George Will spells my name correctly four times in his piece on Dwight D. Eisenhower and the plans for a Frank Gehry-designed Eisenhower memorial just south of the National Mall. Will reads my piece correctly—especially my emphasis on how Gehry’s memorial breaks with past tradition—but he disagrees with my basic premise. I think Gehry’s design is powerful because it leaves its subject open to interpretation, because it celebrates the youth and potential of the man rather than the final accomplishment, and because it breaks with the traditional vocabulary of absolute hero worship that is deployed in almost all memorials. I think its lack of determinacy (which builds on a similar idea by Maya Lin without Lin’s abstraction and silence) is a major step forward for memorial design. Not Will:
Philip Kennicott, The Post’s cultural critic, says that the statue suggests Eisenhower “both innocent of and yet pregnant with whatever failings history ultimately attributes to his career.”
Failings? A memorial is not an exhaustive assessment, it is a celebration of a preponderance of greatness.
Kennicott praises Gehry’s project because it allows visitors “space to form their own assessment of Eisenhower’s legacy.” But memorials are not seminars, they are reminders that a person esteemed by the nation lived and is worth learning more about.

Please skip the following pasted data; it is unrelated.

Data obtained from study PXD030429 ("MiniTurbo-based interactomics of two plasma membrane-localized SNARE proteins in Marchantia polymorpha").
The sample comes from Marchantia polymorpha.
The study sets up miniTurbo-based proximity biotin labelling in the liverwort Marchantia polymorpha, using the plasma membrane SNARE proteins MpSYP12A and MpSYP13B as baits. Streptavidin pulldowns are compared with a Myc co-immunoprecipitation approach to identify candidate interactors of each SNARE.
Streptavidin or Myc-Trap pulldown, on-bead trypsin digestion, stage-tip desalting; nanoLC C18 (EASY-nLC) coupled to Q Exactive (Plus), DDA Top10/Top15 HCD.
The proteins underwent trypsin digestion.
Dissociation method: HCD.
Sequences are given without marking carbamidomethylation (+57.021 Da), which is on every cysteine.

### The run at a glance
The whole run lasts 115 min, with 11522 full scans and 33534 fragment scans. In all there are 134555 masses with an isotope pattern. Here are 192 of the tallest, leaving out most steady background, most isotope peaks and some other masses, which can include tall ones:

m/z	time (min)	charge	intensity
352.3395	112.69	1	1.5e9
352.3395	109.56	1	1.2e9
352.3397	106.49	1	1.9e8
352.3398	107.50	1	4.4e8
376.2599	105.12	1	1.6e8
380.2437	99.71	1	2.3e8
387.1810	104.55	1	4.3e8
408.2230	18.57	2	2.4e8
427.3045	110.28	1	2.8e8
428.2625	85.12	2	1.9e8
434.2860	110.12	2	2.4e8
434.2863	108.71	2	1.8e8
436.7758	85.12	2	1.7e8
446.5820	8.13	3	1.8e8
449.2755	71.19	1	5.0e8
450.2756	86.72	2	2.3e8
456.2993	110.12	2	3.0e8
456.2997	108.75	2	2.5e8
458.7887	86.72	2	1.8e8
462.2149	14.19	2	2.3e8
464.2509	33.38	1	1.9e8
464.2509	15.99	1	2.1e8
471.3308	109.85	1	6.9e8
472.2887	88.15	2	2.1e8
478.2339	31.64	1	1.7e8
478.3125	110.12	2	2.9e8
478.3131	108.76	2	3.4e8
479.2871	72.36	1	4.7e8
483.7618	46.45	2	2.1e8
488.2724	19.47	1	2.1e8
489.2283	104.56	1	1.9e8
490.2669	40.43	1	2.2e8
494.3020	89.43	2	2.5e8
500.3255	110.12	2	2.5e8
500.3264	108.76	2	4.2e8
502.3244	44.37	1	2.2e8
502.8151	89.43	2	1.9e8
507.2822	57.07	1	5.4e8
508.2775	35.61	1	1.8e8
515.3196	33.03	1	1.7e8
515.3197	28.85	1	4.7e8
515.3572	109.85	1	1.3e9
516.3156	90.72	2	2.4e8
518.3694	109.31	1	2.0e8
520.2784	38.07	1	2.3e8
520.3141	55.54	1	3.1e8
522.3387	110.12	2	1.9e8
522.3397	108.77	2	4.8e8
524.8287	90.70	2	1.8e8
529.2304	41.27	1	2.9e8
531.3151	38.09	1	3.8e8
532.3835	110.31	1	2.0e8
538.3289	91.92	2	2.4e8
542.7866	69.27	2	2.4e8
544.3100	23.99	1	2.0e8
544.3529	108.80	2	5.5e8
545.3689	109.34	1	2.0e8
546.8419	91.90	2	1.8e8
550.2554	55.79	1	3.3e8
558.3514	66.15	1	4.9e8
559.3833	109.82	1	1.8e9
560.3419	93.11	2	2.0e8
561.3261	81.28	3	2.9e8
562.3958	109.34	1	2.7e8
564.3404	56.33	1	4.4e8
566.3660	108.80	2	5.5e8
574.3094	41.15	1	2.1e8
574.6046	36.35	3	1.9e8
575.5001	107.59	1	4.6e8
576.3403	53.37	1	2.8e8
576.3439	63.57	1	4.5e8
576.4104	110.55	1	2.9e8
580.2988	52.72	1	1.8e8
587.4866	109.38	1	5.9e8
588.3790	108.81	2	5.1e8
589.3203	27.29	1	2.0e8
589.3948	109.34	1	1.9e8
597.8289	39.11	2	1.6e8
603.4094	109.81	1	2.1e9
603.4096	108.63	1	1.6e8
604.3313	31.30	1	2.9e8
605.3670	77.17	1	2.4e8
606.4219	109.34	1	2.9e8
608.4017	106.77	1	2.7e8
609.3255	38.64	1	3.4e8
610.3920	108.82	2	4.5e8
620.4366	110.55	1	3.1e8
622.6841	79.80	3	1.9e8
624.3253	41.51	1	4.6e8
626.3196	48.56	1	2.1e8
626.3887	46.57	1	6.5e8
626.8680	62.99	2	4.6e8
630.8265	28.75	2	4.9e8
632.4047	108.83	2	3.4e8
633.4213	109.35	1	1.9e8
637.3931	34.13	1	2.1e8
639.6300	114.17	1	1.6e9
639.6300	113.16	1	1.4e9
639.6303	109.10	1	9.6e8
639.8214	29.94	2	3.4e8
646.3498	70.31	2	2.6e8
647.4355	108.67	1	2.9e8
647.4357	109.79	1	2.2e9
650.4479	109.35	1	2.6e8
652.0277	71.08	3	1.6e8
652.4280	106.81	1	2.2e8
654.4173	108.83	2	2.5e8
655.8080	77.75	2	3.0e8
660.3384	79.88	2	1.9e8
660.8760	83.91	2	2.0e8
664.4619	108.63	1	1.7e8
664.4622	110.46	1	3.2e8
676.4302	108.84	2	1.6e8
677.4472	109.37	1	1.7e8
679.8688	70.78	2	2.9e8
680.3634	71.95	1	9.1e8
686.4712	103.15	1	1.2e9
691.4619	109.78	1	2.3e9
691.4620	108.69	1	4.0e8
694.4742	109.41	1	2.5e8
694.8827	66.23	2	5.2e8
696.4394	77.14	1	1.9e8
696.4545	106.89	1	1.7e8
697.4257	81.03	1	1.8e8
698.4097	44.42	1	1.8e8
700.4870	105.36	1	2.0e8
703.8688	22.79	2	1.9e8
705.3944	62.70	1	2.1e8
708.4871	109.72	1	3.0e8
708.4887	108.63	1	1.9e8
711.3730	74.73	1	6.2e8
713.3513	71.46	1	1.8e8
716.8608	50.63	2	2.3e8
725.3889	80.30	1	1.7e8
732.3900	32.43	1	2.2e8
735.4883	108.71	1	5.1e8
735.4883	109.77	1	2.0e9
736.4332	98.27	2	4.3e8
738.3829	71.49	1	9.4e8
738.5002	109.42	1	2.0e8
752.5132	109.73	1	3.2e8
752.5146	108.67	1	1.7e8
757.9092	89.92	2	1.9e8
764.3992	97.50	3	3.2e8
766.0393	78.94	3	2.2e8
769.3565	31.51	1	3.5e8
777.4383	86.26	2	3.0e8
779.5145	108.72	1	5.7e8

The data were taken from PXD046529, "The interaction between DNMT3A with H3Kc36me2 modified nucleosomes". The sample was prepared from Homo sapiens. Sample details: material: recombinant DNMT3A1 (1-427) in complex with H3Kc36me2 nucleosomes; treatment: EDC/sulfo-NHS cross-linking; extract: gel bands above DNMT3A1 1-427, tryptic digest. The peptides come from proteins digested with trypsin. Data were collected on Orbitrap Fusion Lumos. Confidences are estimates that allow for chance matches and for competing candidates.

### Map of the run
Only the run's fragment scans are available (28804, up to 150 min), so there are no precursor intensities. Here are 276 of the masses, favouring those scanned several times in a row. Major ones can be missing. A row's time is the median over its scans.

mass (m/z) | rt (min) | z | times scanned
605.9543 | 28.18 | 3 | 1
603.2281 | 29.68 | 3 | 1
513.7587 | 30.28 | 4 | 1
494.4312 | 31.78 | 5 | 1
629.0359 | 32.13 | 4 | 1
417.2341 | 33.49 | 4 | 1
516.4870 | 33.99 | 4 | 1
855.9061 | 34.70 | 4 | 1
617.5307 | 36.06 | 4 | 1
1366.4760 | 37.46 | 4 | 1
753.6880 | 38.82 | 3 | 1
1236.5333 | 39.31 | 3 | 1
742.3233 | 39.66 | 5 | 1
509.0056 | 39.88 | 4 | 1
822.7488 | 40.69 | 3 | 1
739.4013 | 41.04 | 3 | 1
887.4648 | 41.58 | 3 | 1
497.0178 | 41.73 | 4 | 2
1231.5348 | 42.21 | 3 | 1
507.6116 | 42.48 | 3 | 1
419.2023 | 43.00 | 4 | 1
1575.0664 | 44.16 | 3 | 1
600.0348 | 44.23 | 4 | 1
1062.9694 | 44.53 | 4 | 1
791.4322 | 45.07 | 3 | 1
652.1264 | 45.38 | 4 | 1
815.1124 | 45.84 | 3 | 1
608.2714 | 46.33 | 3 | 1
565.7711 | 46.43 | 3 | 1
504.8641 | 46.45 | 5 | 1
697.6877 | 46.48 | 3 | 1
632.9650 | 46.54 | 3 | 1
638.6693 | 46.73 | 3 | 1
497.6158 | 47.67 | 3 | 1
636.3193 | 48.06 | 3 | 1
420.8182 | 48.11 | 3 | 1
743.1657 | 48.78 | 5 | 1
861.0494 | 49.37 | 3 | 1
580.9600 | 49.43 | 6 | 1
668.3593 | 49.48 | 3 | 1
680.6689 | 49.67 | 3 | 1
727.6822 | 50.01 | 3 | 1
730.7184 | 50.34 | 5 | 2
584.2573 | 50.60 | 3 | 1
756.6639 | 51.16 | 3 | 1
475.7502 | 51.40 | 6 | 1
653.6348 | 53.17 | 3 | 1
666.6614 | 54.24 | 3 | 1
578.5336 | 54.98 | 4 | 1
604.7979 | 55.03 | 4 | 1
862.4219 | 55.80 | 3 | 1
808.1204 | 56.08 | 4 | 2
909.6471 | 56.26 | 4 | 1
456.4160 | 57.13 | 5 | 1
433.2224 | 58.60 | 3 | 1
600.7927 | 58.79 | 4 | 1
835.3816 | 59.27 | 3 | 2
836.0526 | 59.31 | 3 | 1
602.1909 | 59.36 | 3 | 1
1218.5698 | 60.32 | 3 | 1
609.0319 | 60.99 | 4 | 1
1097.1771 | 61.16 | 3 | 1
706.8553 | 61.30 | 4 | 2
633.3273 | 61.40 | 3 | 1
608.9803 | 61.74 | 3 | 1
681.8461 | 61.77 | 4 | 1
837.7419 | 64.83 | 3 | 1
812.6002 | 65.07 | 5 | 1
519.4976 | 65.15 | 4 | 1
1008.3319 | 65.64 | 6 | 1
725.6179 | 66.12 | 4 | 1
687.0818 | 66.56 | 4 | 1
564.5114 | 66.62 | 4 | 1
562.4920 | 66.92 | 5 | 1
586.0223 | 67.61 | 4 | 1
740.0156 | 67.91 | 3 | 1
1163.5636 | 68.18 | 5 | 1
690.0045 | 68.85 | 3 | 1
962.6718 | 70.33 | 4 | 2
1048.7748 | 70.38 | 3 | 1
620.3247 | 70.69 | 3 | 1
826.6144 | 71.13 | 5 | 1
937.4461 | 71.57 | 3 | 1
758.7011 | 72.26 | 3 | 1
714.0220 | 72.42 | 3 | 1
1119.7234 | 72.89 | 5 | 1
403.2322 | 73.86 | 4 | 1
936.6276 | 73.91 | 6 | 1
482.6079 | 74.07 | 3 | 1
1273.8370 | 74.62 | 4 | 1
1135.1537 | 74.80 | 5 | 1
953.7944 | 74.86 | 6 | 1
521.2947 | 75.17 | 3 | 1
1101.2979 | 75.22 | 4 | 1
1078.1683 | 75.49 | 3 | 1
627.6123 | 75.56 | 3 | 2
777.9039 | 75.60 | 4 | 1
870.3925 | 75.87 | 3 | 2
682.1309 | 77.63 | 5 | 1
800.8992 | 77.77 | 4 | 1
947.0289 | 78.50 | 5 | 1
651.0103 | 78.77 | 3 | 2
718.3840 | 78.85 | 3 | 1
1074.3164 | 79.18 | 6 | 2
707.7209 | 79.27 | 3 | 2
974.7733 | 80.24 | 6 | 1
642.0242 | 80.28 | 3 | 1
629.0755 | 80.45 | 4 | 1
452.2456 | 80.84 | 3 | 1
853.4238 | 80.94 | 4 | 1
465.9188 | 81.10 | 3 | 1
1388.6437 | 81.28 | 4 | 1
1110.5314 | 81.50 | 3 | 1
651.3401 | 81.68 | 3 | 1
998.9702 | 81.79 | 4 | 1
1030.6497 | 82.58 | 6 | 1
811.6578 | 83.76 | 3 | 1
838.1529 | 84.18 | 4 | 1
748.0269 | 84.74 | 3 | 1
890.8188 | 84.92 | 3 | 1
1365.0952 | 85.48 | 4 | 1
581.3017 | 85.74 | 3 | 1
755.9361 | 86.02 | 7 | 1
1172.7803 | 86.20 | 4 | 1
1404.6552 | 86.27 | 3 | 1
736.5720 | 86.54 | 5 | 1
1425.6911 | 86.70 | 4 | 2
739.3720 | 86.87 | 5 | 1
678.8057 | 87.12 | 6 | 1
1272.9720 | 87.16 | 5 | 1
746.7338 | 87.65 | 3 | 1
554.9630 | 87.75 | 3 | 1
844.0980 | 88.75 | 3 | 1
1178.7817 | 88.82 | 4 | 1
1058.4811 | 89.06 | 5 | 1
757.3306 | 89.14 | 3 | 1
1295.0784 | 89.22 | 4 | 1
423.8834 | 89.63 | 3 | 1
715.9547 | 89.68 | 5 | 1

Kennicott says that Gehry’s project acknowledges that “few great men are absolutely great, without flaws and failings.” Good grief. If Ike, with all his defects, was not great, cancel the memorial.
Kennicott celebrates the “relatively small representation of Eisenhower” because “there were other Eisenhowers right behind him, other men who could have done what he did, who would have risen to the occasion if they had been tapped.” How sweetly democratic: Greatness can be tapped hither and yon. But if greatness is so abundant and assured, it is hardly greatness, so cancel all memorials.
Cancel all memorials. Not a bad plan, in fact. We have enough, and we are building them too quickly, too soon after the event or the death of the person memorialized. We need a moratorium, and Will almost seems to call for one in his last sentence:
[Eisenhower’s] memory should not be buried beneath a grandiose memorial that contributes only to the worsening clutter on and around the Mall.
I’d love to know more about this last thought of Will’s. I agree entirely with Will’s sense that that Mall is becoming cluttered, though I don’t think Gehry’s memorial is grandiose at all. Rather, I think it is admirably ambivalent. But if the question is not what the Eisenhower memorial should like, but rather, should it be built near the Mall, I wonder if Will and I might be in at least partial agreement.